Alabama Gazette - The people's voice of reason

By Sam Adams 

Morning the Losses of John Lewis & Herman Cain

 

August 1, 2020 | View PDF

U.S. Representative John Lewis

 

U.S. Representative John Lewis, originally from Troy, Ala., passed away on July 17, 2020, at 80 years of age.

 

Representative Lewis was the last of the ”Big Six” that led the Civil Rights movement of the 1960s and beyond.

 

Reverend Martin Luther King affectionately called him the “boy from Troy.”

 

A weeklong memorial culminated in an Atlanta service on Thursday, July 30, where he had represented the 5th Congressional District of Atlanta for more than 30 years.

 

However, his final journey began in Troy. Family and friends from the Troy area paid their last respects to Lewis on the Troy University campus, the first stop of a week-long celebration of his life. Dr. Jack Hawkins of Troy University spoke fondly of the man that the University had denied admission to back in 1957. He reminded the audience that Dr. Ralph W. Adams rectified that action by awarding him an honorary degree from Troy in June of 1989 soon after Lewis had been elected to Congress to represent Atlanta. It was one of the first of many degrees bestowed on Lewis including others from such prestigious institutions as Harvard and Princeton. Lewis graduated from Fisk University with majors in Religion and Philosophy. He also graduated from the Baptist Theological Seminary. He was a practicing Christian.

 

In 2006, the Hall School of Journalism awarded Lewis the Hall-Waters Prize for Excellence in Southern Writing for his memoir, “Walking in the Wind.” His final visit to Troy came in 2018 when a marker was placed in his honor, recognizing his many contributions. Many accolades describe Representative Lewis, but Roll Call magazine, described him as, “A genuine American hero and moral leader who commanded widespread respect in the chamber.”

 

Many of his family still live in Troy. Several sisters and brothers spoke of their fond memories of “Robert” (which is what the family called him) and his penchant for getting into “good trouble.” Many remembered Lewis for his kindness and reaching out to others. His sister, Rosa May Tyner, proudly proclaimed that it was her brother’s mission to attack injustice wherever he found it. Mary Davis, a Troy resident and friend of the family might have summed it up best, “The kind of man that he was is the kind that God intended everyone to be – to stand up for what’s right.”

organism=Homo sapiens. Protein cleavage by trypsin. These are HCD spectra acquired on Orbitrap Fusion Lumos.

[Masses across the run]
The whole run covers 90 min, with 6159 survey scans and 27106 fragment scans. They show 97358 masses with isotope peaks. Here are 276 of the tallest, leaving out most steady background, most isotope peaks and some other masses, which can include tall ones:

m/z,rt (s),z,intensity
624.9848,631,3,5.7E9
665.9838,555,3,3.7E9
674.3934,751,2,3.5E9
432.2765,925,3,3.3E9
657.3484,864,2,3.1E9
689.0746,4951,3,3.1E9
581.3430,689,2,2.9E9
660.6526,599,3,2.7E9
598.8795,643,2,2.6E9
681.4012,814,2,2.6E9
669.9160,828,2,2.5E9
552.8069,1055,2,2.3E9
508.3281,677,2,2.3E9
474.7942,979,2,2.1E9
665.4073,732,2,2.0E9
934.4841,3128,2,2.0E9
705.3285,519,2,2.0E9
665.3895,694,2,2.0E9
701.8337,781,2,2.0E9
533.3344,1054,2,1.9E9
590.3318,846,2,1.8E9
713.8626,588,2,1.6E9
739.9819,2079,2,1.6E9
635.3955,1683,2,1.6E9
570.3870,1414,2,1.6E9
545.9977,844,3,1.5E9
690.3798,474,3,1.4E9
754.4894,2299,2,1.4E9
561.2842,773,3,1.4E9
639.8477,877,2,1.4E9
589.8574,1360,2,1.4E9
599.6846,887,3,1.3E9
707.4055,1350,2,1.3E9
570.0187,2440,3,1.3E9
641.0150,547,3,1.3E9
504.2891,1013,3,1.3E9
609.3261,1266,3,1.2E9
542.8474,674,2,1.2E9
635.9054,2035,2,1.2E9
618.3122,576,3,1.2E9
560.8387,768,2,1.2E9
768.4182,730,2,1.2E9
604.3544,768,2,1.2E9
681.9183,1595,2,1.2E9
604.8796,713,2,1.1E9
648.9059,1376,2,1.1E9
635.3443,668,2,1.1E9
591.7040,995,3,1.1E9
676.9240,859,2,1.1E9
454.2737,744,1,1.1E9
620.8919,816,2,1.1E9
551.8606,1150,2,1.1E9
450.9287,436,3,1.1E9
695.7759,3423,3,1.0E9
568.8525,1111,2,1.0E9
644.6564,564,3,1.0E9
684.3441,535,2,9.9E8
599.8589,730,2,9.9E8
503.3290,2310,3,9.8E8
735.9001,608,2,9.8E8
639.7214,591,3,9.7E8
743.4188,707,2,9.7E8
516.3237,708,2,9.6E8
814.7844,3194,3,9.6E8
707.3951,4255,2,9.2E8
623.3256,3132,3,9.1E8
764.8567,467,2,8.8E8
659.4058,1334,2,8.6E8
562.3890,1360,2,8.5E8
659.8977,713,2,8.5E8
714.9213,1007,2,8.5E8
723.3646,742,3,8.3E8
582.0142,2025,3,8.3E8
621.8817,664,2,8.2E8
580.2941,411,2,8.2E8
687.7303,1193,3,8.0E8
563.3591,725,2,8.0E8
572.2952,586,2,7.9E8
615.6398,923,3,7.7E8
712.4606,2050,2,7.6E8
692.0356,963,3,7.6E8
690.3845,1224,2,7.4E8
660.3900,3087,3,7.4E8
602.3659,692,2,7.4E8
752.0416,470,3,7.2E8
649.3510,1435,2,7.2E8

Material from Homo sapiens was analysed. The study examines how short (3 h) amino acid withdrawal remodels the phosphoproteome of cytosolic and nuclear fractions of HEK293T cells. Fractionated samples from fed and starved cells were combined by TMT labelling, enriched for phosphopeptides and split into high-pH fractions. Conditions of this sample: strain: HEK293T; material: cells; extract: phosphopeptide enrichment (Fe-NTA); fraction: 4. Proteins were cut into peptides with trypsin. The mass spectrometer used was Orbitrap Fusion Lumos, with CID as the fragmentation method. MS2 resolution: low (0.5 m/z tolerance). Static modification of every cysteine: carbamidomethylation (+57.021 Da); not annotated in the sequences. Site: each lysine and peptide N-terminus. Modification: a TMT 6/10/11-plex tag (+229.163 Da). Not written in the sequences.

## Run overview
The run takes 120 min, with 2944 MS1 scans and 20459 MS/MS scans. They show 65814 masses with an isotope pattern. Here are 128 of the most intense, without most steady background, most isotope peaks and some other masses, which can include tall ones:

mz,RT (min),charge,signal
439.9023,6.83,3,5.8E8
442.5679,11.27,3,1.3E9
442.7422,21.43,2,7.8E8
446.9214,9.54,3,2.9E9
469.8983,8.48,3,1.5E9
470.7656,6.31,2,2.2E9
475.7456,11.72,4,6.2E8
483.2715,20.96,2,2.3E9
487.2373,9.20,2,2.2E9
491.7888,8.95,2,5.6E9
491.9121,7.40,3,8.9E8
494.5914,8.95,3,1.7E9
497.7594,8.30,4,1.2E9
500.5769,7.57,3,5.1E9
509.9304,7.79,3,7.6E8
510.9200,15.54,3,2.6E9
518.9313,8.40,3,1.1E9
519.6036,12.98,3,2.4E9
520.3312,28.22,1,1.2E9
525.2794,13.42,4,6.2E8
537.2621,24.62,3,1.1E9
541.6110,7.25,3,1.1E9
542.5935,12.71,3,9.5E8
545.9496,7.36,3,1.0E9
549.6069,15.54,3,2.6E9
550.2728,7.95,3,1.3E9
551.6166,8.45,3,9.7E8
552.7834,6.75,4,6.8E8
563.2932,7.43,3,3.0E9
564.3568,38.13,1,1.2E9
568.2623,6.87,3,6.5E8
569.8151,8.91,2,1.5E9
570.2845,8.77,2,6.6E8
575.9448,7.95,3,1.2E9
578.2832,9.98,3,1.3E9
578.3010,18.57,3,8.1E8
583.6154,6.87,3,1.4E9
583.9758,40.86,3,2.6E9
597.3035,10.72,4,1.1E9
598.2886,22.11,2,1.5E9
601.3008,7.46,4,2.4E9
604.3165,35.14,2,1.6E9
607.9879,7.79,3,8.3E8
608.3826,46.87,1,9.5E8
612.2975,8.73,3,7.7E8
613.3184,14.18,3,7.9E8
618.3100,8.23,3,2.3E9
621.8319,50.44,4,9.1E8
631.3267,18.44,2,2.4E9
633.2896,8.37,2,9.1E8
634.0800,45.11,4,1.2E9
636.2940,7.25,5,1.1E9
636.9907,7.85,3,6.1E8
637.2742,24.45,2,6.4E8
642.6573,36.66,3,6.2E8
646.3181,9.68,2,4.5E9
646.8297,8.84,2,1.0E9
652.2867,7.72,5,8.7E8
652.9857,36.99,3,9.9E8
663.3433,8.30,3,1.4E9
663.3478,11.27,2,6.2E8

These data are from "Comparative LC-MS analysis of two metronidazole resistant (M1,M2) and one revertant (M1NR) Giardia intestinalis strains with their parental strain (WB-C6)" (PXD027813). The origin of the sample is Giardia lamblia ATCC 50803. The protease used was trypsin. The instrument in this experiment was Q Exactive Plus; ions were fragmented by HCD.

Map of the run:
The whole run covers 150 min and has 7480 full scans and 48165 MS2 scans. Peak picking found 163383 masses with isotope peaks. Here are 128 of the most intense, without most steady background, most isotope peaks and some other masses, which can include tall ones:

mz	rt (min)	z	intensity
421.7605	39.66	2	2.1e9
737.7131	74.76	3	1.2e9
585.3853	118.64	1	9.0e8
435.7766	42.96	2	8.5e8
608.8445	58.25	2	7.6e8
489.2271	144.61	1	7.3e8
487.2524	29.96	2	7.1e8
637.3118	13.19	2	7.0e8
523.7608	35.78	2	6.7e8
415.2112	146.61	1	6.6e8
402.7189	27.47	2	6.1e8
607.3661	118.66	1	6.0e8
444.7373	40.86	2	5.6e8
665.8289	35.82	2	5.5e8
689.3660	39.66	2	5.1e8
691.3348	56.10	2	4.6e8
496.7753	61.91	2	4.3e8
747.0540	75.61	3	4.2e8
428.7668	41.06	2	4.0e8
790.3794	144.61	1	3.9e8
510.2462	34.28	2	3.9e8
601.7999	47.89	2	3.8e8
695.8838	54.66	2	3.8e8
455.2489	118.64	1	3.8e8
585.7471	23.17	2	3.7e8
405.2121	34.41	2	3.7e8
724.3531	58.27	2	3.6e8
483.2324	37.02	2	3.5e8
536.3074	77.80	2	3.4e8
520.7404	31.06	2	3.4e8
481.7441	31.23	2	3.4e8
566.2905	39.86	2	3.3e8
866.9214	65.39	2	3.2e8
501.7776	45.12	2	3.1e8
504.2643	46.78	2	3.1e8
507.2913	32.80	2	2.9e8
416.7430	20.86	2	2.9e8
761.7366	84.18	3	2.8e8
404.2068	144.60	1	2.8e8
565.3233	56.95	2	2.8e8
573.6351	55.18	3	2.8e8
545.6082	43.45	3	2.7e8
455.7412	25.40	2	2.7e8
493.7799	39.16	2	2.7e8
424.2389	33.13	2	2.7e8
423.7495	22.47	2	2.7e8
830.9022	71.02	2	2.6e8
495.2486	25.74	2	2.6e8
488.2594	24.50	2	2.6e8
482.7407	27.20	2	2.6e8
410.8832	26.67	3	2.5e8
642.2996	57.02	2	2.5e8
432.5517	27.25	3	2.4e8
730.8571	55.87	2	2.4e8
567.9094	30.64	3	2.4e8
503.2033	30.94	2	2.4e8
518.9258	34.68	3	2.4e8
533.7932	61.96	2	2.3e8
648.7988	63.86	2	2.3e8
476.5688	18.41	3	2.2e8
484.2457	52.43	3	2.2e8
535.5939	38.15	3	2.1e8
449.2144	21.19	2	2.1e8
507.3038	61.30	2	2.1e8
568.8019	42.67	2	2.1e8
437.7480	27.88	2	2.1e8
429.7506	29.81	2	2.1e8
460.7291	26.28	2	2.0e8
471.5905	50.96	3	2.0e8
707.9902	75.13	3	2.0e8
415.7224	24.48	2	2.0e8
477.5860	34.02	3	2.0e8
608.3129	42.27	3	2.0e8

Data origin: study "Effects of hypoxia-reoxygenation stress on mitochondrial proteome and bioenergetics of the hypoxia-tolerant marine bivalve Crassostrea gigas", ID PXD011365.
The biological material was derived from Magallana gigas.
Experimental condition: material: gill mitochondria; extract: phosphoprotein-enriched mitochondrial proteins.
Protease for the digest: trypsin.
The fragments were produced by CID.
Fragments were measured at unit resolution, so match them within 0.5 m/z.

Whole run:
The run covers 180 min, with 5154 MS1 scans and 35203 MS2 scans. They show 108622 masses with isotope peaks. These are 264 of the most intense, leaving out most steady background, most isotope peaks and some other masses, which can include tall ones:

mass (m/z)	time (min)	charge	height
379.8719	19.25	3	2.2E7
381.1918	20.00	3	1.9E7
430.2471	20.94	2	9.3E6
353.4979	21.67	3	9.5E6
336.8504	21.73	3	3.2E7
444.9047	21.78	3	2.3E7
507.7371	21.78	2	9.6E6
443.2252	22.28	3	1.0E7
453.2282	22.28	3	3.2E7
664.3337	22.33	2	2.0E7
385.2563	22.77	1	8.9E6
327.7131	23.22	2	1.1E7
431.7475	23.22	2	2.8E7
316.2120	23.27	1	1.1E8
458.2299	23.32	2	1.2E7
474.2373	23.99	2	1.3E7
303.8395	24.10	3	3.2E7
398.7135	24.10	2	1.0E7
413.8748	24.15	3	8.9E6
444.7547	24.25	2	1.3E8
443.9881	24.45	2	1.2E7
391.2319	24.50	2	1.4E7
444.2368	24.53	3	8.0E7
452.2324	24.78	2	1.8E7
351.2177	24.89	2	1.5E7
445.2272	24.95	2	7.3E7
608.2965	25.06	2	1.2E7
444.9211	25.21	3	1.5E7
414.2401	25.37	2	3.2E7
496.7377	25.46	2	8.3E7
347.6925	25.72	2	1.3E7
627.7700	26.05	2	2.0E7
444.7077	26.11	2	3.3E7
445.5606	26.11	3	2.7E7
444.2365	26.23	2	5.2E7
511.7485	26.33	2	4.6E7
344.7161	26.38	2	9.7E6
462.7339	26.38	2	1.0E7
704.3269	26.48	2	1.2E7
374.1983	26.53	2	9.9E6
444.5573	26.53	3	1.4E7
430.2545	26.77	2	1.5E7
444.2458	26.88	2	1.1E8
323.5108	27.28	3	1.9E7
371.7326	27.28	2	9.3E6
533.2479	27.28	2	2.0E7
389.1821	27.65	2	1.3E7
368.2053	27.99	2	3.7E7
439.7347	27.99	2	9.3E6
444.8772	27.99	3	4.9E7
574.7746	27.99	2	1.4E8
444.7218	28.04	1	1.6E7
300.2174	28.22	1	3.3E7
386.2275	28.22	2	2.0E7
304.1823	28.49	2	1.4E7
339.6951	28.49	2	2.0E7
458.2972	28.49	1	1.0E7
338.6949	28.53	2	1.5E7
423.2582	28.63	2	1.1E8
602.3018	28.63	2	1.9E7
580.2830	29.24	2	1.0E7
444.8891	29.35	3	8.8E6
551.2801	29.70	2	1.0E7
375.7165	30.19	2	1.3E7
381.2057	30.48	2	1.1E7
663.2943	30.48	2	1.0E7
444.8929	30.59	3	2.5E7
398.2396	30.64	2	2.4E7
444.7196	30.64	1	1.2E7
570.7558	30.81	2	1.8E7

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Herman Cain Passes away at 74

Former Republican presidential candidate, Herman Cain died July 30, 2020 due to complications from COVID-19, he was 74.

 

Cain, born in Memphis, Tenn., came from humble beginnings. However, his mother taught him that “success was not a function of what you start out with materially, but what you start out with spiritually.”

 

He graduated from Moorehouse College in Atlanta with a B.S. degree in Mathematics. He got a master’s degree from Perdue in computer Science while working full time for the Navy. He was staunchly conservative, pro-life, and pro-business.

 

Cain was a successful businessman, with a syndicated column and being a frequent television commentator for many years. He began his career with Coca Cola and Pillsbury soon becoming the director of business analysis. He served as the Chairman of the Federal Reserve Bank in Kansas City and steered once struggling companies like Godfather’s Pizza and Burger King into profitability. Cain also served as the President of the National Restaurant Association in the 1990s.

 

He first ventured into the political arena by serving as Senator Bob Dole’s senior advisor for Dole’s 1996 presidential campaign. Cain may be best remembered as a Republican presidential candidate in 2012 where he garnered the support of the Tea Party Express.

 

Cain served as an associate minister in Antioch Baptist Church North, Atlanta, which he joined at age 10.

 

He wrote several books including “Speak as a Leader,” “CEO of Self” and his memoir “This is Herman Cain,” which espoused his business and political beliefs.

 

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